Harvest Fever Grows: I remember when…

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Storm Clouds Gather

The Wine world is starting to ramp up Harvest Fever. Bordeaux whites grapes are well underway. Reds always need that bit more. I picked grapes in France and Switzerland 25 years ago during September and October, 1987.  It was a most satisfyingly beautiful and terrible experience.

A Tail of Two Pickings

In France, around Saumur (from which hails Saumur Champigny), the harvest was a nightmare. Workers lined up in long adjacent rows of vines and frog-marched (pardon the pun) through muddy fields to the  far distant end of the line.

We were set against each other in competition for more efficient use of time. Rain as we worked; always a poor sign for the . Bosses yelling and generally being unwilling to show pleasantries, respect or humanity towards their employees. Barking instructions and always pushing the workers for whom they had little respect and less time, to work faster.

The youth hostel where I had to stay was far from the vineyards. I made my own way there each day for the long hours of muddy laden, soaking wet, secateurs work. I couldn’t wait to leave and in fact quit before the conclusion as I felt rather abused and sullen most of the time. Not the warm and joyous celebration of the harvest experience I had expected at all.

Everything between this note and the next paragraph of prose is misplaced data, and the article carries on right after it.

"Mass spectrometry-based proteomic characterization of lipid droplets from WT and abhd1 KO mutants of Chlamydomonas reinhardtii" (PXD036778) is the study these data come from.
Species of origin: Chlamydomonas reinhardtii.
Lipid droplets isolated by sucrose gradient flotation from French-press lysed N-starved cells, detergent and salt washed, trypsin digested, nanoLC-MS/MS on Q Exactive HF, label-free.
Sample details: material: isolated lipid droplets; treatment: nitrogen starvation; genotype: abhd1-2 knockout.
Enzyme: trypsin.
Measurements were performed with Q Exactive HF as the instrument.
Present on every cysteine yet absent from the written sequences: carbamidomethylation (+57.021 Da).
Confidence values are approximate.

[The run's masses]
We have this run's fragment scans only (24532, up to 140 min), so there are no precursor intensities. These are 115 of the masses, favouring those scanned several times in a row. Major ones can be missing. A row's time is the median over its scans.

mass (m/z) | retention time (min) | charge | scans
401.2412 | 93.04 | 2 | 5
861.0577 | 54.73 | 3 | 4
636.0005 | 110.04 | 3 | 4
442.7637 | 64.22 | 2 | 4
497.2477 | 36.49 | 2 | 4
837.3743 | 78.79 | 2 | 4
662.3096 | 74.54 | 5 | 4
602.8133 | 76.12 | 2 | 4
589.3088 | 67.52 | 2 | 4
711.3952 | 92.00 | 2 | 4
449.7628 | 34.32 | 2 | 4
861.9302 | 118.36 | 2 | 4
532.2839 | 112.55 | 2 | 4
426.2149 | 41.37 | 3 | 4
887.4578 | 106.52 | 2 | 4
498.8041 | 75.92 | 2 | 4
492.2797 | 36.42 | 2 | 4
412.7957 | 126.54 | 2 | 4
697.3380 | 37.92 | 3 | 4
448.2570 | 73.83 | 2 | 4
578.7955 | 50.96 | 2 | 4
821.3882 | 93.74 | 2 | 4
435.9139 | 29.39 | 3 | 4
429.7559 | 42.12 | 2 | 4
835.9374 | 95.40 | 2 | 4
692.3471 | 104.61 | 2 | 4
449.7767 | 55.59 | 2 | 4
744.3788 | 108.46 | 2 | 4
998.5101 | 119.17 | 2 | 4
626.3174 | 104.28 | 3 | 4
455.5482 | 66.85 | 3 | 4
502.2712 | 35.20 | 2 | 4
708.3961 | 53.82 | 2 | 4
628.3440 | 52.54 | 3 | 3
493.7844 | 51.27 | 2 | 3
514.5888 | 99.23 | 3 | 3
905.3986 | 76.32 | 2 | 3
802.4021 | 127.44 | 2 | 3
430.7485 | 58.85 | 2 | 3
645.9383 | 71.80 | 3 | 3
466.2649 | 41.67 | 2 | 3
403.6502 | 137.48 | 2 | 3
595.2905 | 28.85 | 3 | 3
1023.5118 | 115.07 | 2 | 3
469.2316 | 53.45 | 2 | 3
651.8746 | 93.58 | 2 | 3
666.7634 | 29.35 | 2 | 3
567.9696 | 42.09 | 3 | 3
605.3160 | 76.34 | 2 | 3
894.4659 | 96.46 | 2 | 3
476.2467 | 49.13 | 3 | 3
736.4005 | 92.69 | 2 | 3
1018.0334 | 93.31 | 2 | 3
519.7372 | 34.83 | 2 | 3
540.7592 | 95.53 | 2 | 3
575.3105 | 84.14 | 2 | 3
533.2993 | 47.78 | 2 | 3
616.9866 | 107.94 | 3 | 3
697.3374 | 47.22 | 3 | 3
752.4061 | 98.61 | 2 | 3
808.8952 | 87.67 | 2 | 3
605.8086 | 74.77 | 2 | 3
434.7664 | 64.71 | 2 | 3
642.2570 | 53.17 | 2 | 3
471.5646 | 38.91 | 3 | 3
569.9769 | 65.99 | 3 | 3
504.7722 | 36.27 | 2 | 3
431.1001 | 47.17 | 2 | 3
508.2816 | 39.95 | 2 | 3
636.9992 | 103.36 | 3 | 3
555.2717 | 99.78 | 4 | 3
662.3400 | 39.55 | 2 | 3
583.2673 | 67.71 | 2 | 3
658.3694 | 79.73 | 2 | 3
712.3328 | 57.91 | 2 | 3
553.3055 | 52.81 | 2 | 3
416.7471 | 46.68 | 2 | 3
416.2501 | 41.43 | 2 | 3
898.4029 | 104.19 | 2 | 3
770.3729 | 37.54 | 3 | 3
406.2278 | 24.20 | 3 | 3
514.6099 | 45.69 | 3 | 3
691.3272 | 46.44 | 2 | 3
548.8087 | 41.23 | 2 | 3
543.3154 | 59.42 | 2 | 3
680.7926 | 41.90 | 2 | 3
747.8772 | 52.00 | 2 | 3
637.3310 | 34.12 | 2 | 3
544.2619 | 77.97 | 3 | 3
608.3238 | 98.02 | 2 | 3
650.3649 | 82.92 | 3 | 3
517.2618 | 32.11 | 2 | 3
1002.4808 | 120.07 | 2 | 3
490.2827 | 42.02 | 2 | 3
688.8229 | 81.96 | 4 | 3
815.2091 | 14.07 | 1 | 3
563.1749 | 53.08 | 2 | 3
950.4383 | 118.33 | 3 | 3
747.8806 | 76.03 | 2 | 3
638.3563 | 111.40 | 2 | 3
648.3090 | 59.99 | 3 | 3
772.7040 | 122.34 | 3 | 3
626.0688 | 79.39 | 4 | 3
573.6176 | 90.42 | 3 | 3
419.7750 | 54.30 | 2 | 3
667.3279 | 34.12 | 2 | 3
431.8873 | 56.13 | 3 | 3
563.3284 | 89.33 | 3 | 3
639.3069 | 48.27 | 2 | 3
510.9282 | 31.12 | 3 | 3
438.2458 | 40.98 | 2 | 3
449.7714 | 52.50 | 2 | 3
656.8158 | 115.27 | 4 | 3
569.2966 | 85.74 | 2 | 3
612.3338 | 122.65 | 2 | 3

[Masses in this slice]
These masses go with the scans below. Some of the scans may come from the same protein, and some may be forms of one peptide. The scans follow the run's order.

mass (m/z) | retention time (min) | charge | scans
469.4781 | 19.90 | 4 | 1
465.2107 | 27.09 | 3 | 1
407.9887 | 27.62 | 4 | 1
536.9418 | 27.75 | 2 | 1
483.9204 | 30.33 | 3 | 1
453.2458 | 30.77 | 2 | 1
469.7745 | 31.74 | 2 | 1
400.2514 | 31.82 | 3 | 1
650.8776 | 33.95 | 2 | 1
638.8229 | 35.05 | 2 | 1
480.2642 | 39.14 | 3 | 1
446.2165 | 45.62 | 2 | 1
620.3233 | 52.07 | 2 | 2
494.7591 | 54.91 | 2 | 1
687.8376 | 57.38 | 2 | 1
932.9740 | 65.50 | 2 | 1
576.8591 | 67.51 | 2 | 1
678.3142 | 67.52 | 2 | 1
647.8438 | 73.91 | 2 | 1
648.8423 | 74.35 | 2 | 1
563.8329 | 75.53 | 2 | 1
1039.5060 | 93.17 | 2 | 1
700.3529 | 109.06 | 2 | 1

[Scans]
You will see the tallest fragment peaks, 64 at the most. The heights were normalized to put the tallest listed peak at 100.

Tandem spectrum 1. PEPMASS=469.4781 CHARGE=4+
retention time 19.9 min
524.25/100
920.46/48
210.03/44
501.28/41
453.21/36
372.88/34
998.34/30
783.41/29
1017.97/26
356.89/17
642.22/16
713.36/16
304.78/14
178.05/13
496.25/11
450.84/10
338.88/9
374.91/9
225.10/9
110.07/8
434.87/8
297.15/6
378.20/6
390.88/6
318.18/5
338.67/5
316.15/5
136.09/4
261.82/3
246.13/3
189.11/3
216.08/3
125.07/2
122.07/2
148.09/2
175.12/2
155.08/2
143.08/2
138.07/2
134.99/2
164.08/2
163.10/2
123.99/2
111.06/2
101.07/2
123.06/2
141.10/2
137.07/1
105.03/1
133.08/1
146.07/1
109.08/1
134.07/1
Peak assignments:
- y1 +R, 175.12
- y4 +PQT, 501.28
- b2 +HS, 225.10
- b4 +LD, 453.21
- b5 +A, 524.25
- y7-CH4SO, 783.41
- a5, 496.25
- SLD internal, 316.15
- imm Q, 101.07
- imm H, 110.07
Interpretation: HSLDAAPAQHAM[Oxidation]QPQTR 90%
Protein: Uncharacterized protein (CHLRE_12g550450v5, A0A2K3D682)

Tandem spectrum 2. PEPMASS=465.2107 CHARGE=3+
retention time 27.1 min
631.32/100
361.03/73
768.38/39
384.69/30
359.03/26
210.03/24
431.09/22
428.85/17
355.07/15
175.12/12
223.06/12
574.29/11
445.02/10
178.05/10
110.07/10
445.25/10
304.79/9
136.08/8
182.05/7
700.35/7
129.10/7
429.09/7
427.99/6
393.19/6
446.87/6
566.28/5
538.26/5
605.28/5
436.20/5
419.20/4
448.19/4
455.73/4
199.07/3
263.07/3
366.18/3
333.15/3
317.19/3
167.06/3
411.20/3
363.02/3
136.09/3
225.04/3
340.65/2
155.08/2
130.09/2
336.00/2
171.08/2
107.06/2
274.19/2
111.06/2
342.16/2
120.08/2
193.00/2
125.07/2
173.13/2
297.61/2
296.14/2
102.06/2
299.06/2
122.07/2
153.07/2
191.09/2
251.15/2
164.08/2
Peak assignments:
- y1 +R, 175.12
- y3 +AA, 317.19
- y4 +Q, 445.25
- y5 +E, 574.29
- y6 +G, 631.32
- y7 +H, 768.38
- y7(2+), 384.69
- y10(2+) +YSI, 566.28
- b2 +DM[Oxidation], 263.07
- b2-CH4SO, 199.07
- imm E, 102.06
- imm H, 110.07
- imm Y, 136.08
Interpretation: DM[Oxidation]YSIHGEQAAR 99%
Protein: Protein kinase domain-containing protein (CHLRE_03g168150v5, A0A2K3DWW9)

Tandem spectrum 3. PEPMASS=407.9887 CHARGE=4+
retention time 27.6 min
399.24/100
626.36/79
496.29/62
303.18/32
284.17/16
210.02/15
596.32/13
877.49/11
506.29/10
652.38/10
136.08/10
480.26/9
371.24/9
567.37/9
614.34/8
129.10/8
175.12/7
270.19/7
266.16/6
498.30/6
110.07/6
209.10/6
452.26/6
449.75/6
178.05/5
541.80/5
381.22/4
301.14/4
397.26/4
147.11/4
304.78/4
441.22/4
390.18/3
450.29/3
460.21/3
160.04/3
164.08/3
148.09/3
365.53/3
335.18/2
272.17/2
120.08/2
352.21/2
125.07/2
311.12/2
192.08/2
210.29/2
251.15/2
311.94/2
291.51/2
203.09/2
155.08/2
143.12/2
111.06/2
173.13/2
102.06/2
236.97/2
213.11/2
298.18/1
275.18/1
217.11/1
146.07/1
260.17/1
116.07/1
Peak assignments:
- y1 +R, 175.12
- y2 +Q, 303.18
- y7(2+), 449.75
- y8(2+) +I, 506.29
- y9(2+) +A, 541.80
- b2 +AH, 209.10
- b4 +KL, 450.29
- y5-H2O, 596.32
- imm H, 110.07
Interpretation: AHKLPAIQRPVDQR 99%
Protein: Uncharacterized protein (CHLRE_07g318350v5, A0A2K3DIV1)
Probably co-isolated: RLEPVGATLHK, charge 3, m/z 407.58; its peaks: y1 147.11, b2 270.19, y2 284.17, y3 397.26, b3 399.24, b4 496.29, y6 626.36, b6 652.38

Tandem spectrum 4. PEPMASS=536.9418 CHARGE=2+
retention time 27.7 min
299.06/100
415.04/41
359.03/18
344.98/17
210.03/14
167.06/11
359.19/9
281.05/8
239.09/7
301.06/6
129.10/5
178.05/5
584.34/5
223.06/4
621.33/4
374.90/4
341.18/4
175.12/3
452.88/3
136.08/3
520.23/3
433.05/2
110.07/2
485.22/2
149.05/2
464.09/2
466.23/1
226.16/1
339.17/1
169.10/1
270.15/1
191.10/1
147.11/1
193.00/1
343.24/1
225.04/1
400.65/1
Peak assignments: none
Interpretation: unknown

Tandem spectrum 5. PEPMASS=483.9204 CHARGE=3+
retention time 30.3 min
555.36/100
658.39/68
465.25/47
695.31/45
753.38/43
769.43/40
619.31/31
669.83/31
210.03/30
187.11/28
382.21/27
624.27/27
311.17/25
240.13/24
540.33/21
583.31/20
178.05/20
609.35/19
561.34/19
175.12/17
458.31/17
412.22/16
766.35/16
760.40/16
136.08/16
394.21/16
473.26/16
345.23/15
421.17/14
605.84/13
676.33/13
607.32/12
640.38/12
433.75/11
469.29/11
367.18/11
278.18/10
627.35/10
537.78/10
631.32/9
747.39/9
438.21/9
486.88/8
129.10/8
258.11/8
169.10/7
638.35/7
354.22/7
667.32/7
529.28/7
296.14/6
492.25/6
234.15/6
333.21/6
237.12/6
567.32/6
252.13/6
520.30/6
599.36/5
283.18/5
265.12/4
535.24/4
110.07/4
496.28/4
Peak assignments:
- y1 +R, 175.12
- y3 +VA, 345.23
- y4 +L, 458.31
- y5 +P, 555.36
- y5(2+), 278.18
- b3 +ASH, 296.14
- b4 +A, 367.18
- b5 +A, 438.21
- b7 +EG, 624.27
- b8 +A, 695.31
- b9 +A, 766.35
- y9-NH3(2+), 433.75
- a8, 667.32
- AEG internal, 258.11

a heavenly world

 A Heavenly World

It was so different in French-speaking Switzerland. The contrasts were across the board. Never working on a rainy day (even if the rain was overnight), being billeted by the host in a small guest house in the small village of Chexbres right next door to the family-run wine producer, who was both my courteous employer, patient teacher and genial host.

I lived with and worked for a small family business producing the most amazing boutique Saint Saphorin. In the mornings after a hearty breakfast, I would be taken with the family and friends in an open topped tractor trailer to the in some cases precipitous vineyards.

I would spend the mornings placing the carefully cut bunches into containers, keeping the work simple and enjoying the peace of the environment, bathing in the glorious sunshine and drinking in the atmosphere of Lake Geneva. We would stop for black tea and gruyer breaks, chat and laugh, smiles of epidemic proportions.

terrain makes for a tricky work place

Tough going Terrain

Later I would be tipping the fruit into the pressing machines, cleaning out the cave, joining the family for lunch, then back out to the hillsides. It all went by like a dream: ended all too quickly.

At the conclusion of the harvest it seemed like the whole village invaded our cave along with an Oompah band.  Out of the 2 weeks duration we had only worked 7 days due to overnight rain and the deed for that rain to evaporate prior to pressing. I was paid a handsome bonus for staying the whole harvest: 3 meals a day, a hotel room, language lessons, enviable working conditions, learning new skills and they still paid me a bonus?!

I made many great friendships, polished my French and then moved into the mountains to work the Winter season, but that’s another story.

The main influence on me from this experience, apart from my love of all things mountainous (and Switzerland in general) was that this had been my very first involvement in the wine industry. I am so glad I didn’t quit after Saumur.

TWM September 2012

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